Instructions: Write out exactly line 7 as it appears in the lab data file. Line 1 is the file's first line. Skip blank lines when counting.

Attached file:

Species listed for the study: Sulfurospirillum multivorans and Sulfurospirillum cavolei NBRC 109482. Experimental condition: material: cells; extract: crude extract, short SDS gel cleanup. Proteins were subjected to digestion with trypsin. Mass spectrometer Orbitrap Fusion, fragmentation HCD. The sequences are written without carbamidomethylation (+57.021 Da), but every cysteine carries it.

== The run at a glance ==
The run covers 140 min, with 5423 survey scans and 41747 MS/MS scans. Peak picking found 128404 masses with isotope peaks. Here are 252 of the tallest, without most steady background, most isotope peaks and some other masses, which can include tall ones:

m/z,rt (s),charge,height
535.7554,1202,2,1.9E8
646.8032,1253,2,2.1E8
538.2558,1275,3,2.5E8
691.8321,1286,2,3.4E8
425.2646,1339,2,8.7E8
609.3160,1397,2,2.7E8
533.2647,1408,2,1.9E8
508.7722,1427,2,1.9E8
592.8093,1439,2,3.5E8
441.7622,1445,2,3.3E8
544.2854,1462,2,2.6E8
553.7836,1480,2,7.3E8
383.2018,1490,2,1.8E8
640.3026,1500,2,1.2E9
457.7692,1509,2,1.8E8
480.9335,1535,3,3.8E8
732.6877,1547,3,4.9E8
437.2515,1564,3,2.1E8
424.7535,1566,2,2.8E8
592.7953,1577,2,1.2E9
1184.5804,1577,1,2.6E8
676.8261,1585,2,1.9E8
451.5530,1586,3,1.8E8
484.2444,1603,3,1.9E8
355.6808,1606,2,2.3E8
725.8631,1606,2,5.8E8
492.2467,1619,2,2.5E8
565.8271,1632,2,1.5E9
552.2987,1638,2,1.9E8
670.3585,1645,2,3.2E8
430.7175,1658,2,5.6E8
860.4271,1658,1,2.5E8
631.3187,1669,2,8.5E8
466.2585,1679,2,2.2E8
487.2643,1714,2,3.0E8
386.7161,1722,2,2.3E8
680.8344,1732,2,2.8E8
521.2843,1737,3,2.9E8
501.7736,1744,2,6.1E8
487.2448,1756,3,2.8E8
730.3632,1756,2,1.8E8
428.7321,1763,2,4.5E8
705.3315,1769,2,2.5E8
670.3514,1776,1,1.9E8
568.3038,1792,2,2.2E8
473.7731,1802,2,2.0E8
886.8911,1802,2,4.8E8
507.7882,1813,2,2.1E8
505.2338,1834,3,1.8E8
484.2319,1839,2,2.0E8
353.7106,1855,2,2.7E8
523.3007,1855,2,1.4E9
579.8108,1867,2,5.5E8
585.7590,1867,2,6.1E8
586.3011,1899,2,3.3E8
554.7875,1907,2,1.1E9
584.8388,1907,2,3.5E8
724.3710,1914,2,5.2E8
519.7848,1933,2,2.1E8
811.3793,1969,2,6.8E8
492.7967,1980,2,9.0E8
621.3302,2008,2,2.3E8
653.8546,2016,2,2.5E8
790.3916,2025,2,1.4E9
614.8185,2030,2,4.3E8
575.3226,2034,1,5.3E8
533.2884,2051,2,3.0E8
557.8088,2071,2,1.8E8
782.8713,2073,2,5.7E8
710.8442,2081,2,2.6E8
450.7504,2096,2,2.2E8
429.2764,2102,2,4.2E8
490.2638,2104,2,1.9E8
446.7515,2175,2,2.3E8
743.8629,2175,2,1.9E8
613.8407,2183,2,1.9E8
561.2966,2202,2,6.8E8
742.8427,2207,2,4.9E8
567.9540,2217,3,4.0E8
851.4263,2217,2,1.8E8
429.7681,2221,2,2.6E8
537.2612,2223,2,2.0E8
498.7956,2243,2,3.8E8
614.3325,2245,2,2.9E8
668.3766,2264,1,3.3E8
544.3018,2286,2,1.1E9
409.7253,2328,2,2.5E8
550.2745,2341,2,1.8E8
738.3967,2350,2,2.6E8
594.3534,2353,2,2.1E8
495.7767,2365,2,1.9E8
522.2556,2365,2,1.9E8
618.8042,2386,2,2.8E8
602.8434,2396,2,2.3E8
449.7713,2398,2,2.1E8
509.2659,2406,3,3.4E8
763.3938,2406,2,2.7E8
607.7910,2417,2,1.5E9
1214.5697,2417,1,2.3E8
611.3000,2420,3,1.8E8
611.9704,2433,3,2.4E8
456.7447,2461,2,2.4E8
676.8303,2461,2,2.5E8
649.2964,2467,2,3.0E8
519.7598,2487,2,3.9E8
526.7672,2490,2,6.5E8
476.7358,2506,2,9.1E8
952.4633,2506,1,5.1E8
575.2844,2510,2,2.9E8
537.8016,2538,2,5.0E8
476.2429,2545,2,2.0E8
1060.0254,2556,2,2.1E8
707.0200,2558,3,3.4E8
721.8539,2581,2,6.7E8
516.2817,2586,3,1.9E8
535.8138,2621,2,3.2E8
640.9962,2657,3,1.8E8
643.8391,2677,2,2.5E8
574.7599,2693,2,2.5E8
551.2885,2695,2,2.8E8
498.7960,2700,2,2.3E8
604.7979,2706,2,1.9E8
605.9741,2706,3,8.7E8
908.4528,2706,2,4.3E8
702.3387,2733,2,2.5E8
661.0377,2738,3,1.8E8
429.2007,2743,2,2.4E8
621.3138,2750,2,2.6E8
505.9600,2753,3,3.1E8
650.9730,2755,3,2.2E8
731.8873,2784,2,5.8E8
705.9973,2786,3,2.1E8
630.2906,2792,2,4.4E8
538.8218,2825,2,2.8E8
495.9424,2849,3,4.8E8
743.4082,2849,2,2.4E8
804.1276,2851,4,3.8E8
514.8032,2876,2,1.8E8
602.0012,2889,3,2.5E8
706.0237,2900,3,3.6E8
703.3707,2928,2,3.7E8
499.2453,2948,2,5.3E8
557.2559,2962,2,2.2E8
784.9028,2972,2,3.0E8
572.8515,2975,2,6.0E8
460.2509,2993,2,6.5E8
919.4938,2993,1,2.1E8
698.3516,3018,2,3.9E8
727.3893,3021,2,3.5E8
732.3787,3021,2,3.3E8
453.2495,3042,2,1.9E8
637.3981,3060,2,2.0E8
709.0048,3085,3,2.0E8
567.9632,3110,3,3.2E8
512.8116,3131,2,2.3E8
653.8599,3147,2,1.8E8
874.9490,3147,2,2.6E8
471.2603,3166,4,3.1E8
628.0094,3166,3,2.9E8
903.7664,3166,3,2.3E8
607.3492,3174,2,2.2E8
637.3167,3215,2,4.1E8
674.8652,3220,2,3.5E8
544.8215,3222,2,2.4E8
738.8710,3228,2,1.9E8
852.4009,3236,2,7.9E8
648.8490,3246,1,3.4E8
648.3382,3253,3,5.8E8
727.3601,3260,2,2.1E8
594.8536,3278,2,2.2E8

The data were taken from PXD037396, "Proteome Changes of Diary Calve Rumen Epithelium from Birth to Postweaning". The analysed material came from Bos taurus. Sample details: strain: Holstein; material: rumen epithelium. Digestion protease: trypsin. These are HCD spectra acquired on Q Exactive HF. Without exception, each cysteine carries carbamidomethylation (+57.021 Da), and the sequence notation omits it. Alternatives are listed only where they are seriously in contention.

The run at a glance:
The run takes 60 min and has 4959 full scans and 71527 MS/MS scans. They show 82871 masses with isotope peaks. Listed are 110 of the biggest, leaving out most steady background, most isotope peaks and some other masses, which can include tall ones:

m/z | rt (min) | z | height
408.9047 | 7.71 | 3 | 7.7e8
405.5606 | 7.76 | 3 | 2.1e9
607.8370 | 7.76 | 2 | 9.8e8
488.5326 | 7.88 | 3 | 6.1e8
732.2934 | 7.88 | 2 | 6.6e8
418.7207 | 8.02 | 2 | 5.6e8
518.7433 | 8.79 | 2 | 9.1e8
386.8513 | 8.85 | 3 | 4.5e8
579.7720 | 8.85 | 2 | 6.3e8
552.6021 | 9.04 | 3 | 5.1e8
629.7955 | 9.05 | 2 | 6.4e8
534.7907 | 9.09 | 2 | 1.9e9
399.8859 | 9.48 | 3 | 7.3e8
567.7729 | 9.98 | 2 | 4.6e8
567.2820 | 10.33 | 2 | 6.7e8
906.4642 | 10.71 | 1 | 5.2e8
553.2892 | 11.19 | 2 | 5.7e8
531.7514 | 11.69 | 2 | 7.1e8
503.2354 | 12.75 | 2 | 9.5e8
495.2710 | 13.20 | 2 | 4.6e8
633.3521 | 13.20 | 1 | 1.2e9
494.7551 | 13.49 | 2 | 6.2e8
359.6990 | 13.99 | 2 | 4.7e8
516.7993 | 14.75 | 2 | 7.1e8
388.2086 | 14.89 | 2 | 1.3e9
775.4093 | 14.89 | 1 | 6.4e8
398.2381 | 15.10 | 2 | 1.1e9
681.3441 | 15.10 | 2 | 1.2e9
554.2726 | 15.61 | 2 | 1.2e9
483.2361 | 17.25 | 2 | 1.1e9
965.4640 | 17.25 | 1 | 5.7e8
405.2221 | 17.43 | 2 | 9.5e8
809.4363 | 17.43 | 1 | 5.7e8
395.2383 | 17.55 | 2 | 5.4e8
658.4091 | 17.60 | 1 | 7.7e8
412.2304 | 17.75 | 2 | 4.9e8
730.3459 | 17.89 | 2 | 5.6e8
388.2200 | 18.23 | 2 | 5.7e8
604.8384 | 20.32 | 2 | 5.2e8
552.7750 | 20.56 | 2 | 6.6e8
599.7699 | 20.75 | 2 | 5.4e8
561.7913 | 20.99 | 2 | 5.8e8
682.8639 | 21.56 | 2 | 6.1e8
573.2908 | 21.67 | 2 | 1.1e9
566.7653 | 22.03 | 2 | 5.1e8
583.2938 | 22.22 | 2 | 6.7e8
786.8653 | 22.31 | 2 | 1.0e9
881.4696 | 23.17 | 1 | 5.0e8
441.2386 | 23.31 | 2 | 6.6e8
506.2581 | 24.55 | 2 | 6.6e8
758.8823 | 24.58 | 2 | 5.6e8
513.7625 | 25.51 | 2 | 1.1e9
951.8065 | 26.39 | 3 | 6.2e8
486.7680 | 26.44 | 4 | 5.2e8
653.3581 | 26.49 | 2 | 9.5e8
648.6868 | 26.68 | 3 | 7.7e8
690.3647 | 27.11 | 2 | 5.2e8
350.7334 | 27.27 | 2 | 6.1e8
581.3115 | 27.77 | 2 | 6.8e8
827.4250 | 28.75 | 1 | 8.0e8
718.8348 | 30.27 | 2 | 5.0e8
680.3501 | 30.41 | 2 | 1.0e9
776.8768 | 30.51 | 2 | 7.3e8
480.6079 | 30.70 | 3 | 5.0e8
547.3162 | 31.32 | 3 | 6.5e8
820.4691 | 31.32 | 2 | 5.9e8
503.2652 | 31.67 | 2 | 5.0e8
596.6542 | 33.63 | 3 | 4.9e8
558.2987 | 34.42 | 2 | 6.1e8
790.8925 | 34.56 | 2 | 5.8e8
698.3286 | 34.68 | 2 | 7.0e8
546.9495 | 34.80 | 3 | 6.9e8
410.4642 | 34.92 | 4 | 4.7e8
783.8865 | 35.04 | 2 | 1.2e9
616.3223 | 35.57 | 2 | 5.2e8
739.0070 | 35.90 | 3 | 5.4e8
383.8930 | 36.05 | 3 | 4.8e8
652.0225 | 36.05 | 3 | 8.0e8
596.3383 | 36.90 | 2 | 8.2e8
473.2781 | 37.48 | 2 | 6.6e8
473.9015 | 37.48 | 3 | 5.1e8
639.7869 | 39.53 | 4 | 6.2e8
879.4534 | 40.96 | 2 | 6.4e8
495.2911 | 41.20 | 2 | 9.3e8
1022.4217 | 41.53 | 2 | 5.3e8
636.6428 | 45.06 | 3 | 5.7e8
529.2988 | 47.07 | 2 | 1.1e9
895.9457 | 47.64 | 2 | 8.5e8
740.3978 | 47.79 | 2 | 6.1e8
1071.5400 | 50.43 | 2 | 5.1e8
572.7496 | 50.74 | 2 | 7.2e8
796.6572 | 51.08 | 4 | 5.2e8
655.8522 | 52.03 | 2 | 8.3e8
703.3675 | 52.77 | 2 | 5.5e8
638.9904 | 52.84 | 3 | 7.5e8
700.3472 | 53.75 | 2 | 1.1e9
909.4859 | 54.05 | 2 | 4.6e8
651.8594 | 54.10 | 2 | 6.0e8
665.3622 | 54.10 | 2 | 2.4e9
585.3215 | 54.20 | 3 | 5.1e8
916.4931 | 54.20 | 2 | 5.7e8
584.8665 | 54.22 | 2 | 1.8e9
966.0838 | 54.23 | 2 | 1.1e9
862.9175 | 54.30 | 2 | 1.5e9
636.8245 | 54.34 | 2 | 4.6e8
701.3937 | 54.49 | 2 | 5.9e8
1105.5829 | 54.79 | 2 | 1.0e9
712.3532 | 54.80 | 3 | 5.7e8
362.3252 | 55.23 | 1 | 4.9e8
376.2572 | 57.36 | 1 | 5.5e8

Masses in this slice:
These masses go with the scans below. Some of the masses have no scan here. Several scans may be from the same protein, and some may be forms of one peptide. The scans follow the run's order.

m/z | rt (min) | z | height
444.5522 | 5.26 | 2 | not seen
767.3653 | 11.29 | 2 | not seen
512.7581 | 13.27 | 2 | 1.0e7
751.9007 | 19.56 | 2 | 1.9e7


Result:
538.2558,1275,3,2.5E8